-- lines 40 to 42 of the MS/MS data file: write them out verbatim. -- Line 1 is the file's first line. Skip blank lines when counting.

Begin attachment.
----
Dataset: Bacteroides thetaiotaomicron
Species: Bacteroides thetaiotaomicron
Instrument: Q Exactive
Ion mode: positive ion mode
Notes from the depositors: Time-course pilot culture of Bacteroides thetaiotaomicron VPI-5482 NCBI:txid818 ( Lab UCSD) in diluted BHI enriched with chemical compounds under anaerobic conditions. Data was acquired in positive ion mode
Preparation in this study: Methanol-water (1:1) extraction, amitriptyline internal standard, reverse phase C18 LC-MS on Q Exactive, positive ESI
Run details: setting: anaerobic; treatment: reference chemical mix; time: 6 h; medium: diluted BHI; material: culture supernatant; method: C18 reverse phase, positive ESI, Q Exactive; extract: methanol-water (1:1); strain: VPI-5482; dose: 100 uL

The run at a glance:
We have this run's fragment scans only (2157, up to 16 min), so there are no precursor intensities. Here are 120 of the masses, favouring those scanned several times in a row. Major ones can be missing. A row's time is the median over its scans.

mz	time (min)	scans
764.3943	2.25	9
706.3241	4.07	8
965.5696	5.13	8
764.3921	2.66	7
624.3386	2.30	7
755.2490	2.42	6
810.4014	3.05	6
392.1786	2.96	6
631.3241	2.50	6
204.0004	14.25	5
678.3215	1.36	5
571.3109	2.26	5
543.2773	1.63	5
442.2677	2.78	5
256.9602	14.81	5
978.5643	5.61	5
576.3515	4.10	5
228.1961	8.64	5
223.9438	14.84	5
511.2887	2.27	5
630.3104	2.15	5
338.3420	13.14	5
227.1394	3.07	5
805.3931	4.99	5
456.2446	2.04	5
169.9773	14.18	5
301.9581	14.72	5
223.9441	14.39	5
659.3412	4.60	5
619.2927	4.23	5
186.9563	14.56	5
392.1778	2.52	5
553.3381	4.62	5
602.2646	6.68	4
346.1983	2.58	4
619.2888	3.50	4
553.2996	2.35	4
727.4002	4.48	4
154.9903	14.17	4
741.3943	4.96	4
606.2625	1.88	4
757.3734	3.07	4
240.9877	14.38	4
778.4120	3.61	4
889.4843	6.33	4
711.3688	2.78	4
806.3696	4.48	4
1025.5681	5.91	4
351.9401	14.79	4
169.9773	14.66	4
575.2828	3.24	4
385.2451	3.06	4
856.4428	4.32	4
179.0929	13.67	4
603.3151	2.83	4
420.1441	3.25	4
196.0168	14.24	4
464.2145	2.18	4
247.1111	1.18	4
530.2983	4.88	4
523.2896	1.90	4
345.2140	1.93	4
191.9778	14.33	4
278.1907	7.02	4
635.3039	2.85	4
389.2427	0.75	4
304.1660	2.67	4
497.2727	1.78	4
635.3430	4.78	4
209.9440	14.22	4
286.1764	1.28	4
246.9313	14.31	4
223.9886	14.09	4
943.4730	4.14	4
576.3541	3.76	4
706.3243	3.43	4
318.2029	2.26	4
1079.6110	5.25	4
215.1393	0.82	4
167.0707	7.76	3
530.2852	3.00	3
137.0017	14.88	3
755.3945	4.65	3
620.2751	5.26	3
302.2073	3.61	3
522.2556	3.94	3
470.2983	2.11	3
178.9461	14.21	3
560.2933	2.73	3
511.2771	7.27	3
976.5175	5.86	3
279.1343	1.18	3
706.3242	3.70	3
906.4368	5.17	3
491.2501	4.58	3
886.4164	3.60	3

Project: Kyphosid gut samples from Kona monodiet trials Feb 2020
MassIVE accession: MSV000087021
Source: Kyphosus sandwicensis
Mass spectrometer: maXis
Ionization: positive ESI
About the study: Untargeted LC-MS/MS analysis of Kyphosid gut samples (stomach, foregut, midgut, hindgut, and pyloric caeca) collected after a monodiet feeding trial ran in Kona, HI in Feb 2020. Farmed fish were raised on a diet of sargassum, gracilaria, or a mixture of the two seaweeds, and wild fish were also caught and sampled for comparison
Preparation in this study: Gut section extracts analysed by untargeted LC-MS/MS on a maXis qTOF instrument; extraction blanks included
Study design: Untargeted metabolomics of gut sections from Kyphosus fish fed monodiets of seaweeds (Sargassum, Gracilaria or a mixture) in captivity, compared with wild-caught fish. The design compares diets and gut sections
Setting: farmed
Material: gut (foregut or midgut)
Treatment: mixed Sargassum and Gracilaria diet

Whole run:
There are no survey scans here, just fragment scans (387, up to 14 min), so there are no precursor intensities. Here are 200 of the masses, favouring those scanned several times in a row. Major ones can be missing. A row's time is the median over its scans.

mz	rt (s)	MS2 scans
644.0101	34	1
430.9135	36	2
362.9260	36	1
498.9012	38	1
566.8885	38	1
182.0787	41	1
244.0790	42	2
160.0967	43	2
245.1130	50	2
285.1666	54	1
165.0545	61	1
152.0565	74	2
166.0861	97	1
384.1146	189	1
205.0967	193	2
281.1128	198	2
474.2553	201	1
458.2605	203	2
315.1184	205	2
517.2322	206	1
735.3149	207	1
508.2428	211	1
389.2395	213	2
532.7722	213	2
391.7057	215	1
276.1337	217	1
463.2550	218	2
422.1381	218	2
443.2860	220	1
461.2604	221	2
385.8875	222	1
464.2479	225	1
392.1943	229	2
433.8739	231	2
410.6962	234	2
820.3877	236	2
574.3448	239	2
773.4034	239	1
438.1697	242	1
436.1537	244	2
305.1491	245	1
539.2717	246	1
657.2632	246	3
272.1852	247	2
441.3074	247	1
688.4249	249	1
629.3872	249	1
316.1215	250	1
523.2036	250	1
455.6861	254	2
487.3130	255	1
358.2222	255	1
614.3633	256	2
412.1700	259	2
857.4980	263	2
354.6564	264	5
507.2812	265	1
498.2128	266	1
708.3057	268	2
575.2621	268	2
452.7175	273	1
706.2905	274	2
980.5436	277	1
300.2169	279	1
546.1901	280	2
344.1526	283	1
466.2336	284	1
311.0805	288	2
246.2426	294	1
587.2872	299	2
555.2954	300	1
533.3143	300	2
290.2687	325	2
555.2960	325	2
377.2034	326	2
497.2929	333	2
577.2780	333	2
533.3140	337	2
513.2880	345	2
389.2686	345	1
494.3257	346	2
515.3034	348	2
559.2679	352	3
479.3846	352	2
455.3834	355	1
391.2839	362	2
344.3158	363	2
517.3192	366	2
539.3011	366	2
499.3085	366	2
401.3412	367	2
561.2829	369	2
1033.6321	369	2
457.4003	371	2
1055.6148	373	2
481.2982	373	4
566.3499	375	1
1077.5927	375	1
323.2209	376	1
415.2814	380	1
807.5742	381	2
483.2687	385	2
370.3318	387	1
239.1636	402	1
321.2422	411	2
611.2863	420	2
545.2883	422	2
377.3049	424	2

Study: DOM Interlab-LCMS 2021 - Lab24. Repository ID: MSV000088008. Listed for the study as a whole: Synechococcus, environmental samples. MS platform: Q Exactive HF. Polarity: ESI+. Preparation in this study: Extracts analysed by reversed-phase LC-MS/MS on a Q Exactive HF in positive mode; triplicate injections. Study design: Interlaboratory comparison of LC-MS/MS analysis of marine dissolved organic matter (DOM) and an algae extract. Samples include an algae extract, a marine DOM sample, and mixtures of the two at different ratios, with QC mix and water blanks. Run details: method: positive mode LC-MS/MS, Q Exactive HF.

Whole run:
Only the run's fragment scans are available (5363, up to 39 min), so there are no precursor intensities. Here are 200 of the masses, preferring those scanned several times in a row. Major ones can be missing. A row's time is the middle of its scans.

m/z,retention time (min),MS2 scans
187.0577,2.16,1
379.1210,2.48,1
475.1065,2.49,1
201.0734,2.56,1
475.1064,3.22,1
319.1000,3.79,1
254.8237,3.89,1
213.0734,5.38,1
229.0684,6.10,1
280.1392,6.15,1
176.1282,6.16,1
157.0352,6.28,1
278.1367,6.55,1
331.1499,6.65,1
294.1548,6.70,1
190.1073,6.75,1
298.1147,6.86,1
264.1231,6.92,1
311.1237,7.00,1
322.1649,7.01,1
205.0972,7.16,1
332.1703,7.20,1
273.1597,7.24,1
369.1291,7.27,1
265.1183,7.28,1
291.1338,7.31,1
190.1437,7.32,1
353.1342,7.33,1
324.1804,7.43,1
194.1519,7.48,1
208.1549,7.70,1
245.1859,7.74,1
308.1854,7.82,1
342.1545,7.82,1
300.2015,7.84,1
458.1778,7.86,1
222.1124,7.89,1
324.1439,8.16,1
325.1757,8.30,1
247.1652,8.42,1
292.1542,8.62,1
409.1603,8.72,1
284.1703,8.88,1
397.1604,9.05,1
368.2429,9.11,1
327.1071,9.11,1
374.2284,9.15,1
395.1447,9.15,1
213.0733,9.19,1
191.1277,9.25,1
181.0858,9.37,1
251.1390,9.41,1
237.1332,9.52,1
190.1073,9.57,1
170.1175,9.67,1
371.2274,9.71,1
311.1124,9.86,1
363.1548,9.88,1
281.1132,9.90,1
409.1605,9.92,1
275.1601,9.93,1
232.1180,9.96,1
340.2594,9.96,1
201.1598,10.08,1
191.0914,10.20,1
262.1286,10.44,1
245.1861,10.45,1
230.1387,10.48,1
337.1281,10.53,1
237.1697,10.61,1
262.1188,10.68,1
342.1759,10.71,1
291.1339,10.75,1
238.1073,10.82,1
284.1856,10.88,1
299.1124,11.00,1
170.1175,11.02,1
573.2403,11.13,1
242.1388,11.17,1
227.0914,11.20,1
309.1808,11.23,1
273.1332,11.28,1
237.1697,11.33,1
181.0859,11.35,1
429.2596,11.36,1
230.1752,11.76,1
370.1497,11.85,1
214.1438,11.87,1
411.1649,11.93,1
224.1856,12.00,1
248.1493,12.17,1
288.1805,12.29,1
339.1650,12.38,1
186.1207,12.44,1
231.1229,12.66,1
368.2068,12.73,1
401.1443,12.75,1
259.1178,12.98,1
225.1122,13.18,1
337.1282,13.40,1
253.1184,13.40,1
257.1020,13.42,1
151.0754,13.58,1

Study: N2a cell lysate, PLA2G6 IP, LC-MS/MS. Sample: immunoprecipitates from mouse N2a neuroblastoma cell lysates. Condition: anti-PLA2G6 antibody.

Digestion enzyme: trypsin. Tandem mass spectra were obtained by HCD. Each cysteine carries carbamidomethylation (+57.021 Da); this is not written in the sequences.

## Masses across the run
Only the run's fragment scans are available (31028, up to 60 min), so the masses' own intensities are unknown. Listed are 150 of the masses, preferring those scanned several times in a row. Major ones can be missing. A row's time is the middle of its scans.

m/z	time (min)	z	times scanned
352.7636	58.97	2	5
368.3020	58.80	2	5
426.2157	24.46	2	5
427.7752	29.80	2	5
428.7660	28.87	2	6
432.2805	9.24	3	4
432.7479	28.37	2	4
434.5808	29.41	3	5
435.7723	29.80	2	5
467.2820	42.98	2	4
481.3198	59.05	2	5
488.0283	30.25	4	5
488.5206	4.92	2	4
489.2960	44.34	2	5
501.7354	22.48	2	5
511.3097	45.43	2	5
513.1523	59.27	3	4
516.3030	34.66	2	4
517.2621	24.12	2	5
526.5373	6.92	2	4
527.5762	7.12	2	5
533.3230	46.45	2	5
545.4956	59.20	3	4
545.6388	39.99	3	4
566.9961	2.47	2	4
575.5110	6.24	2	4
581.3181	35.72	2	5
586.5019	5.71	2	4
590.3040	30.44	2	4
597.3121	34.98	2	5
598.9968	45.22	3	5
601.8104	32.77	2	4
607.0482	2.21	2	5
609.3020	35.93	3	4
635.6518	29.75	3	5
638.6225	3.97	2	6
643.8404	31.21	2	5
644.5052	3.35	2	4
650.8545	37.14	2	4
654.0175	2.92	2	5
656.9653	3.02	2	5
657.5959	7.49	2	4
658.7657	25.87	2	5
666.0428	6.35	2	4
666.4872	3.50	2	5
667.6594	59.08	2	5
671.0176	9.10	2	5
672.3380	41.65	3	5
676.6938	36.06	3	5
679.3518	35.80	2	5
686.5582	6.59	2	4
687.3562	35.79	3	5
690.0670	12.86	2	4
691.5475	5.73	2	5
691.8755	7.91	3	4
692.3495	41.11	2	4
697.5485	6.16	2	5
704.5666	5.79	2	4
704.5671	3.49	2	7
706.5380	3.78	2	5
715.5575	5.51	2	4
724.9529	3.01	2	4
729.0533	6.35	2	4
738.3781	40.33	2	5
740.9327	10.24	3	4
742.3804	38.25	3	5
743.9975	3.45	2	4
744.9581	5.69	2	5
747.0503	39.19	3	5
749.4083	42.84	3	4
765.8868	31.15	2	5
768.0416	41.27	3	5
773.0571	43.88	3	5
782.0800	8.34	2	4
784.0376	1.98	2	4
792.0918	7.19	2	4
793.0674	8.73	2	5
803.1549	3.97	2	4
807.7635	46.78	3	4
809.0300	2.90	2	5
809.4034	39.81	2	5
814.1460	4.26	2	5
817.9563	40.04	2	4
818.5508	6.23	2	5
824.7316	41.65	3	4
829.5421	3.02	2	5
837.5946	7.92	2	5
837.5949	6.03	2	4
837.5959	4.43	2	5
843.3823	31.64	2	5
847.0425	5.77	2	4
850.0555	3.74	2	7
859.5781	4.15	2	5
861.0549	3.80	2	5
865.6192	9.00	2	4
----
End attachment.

619.2927	4.23	5
186.9563	14.56	5
392.1778	2.52	5